Notes from a recent EA roundtable that I attended:
- Success factors for business architecture:
- business architecture focusses on the what, and why rather than the how
- initiative-driven, i.e. do it in the context of an initiative
- All participants worked in organisations where business architecture is separate from IT architecture (even if the “EA” sits in the IT architecture space). This was interesting for me because there’s been quite a bit of noise in the blogosphere to suggest that they should be together. I think I was the only one who was more of an IT architect than a business architect.
- Some EA goals and/or measures:
- avoidance of project blowouts or gaps
- complexity reduction (both people and systems)
- eliminating single points of failure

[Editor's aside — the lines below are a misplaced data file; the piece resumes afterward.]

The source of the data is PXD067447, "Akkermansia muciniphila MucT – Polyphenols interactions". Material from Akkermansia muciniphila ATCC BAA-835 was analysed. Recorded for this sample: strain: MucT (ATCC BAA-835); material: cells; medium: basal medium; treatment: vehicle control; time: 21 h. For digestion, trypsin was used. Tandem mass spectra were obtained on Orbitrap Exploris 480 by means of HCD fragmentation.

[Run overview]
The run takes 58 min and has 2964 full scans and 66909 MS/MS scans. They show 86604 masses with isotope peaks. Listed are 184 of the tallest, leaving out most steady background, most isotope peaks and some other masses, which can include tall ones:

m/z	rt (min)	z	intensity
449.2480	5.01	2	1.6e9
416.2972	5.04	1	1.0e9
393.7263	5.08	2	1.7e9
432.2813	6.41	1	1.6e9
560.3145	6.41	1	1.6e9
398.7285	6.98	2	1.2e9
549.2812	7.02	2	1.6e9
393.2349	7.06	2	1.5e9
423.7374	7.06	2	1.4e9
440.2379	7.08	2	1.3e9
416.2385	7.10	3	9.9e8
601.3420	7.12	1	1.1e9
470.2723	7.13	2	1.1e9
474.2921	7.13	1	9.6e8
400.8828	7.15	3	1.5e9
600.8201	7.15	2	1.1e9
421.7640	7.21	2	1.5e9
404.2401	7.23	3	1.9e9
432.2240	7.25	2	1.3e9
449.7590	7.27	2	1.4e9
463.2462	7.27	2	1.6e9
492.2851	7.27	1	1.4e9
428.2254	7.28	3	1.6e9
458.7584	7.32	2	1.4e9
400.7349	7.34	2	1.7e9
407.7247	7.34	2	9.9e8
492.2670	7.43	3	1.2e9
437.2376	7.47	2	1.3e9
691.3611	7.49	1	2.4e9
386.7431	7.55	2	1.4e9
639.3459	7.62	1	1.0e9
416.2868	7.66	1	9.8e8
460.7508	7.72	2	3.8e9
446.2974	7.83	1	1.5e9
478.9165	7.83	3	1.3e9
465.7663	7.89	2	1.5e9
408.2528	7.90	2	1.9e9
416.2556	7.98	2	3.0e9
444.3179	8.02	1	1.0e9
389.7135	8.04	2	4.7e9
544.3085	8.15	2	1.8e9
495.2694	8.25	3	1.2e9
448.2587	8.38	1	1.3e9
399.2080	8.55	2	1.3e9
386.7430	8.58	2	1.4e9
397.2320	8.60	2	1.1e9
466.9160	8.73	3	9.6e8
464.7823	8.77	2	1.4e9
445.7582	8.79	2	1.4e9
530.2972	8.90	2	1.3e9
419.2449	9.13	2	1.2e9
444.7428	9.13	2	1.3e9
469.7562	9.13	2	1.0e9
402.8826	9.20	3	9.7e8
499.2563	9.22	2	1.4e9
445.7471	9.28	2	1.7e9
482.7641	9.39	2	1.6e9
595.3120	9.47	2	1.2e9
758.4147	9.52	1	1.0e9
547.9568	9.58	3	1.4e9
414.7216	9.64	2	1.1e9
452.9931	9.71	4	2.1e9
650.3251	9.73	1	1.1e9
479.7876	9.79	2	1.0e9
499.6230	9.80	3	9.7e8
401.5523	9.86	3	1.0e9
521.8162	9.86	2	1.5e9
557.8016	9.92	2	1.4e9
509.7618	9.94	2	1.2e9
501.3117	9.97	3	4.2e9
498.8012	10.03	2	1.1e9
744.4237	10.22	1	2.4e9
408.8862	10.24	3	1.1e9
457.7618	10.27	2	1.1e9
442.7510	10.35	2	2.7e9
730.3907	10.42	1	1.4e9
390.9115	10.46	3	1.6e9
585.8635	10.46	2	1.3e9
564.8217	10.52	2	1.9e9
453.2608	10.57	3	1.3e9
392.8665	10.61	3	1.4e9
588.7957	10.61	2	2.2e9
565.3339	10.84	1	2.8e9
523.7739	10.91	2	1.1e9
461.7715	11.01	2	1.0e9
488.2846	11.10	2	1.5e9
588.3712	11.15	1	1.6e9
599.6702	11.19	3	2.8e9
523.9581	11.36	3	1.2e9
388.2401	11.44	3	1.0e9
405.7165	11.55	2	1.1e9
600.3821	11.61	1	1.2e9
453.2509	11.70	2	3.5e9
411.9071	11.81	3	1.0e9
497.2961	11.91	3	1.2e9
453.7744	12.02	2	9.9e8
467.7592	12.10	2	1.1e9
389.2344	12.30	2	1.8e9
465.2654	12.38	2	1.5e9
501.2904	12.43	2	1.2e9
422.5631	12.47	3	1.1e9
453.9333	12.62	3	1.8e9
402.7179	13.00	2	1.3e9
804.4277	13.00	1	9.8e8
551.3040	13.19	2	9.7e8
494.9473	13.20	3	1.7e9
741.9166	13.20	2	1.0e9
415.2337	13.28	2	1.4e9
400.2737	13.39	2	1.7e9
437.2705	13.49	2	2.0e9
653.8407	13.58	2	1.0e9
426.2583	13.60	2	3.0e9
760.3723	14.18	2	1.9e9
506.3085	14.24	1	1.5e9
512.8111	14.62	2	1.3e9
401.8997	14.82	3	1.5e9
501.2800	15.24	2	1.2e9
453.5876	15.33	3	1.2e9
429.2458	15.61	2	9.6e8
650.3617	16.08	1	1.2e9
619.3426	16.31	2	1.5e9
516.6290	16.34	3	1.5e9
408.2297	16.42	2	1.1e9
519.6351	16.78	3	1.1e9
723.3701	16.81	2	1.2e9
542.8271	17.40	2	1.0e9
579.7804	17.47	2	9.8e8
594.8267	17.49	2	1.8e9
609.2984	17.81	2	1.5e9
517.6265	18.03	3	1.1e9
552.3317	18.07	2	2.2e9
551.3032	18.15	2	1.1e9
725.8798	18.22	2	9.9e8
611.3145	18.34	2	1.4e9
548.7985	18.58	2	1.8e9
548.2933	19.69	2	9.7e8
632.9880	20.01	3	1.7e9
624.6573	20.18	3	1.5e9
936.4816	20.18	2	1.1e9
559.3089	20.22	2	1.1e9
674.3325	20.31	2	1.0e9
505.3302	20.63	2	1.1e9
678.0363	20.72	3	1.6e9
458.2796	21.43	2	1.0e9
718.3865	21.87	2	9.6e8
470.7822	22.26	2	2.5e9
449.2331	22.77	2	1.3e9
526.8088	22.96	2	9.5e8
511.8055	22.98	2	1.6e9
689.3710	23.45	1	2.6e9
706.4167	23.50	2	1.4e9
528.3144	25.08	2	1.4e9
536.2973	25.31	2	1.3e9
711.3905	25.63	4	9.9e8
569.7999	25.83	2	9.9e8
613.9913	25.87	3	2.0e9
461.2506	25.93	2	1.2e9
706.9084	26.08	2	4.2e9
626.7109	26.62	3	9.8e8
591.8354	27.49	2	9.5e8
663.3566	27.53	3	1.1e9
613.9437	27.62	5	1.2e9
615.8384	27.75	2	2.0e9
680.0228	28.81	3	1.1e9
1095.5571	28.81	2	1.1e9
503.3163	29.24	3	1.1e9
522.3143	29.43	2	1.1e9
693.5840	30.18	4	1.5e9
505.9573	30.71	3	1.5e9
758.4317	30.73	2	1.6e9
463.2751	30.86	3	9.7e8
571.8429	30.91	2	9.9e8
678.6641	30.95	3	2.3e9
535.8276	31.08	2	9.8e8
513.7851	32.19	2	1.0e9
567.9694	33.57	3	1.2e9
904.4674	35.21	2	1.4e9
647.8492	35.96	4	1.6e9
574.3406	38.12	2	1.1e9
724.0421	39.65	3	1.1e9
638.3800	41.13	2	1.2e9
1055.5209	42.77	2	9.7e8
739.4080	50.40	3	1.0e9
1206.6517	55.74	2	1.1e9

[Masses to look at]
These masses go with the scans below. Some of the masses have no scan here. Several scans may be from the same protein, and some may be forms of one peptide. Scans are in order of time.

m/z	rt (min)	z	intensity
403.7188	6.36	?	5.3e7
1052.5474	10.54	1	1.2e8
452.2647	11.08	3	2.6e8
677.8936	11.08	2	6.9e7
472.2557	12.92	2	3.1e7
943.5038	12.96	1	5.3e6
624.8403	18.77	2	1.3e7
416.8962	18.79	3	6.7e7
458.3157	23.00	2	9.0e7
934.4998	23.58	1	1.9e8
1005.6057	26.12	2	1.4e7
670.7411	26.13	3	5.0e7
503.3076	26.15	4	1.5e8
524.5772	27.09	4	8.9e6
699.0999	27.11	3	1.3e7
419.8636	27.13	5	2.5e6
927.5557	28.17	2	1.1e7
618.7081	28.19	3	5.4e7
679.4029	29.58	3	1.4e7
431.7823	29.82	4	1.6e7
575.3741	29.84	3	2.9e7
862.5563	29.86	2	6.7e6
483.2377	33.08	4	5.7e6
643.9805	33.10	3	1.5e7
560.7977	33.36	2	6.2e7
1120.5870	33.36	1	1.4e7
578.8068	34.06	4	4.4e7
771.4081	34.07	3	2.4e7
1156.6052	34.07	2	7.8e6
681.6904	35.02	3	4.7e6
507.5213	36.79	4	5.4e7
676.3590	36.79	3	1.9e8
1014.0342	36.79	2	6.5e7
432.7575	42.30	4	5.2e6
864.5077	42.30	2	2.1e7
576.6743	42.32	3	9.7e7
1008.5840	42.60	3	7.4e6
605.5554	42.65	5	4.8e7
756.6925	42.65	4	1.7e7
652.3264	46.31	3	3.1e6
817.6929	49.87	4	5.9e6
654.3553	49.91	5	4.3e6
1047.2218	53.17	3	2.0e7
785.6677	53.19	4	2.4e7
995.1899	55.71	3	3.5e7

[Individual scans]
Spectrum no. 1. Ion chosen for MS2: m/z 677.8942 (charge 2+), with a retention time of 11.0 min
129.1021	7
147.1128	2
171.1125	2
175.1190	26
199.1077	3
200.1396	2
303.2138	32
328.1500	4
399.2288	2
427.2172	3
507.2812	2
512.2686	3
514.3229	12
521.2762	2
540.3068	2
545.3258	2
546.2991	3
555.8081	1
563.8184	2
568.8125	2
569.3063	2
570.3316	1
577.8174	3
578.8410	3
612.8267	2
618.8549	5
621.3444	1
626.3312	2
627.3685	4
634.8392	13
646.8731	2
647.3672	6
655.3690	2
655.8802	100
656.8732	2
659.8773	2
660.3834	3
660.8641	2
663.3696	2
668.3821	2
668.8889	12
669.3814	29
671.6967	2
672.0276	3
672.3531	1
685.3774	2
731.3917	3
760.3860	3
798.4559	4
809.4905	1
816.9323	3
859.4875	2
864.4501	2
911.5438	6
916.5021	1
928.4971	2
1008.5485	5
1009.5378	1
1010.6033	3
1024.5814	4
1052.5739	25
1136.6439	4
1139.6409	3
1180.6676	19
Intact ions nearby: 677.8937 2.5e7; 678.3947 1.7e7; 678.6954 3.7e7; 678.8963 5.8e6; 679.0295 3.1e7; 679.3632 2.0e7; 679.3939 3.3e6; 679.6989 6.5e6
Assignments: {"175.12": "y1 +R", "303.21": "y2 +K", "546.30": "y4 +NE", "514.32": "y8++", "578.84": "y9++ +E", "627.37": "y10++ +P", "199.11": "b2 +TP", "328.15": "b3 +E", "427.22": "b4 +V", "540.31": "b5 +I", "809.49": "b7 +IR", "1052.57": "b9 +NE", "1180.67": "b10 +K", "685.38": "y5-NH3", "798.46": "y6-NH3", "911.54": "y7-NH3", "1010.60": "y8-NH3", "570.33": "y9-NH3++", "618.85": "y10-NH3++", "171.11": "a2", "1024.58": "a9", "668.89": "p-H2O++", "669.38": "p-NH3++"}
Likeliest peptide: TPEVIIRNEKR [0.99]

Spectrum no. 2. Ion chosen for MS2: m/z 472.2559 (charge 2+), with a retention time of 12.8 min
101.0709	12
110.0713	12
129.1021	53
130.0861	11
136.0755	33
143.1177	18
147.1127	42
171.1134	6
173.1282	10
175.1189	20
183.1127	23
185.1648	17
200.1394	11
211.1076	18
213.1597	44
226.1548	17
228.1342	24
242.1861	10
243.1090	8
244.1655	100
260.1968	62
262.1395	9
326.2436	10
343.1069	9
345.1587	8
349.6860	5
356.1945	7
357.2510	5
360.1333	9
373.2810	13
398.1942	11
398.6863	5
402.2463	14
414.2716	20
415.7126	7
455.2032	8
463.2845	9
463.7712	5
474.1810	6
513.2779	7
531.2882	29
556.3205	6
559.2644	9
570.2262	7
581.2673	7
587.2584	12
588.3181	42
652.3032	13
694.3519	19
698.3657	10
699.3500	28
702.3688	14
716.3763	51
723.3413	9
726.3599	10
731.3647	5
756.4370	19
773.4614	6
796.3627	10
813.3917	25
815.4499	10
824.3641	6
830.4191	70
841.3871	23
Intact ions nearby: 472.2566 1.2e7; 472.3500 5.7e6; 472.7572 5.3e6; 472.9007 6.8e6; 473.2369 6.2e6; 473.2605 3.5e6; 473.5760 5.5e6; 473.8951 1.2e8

- simply avoiding building a Winchester House!
I think positioning of EA including whether there is a single business/IT architecture team depends a lot on organisational dynamics. If architecture is only spoken of in the context of IT, then that’s where it will sit, although interestingly over time what happens is you have business people, not necessarily with the title ‘architect’ doing enterprise architecture-type things. A few of the other participants came from organisations that have groups with names such as ‘business strategy and delivery’. I believe the trick to aligning the IT and business architecture is to encourage IT archtects to stop being such techies. Drag them into a central team and give them a few problems to solve where technology is clearly not the best solution. Not for everyone, but I think it could be a useful career builder for people whose future isn’t necessarily all in the nuts and bolts of the technology.
More later ..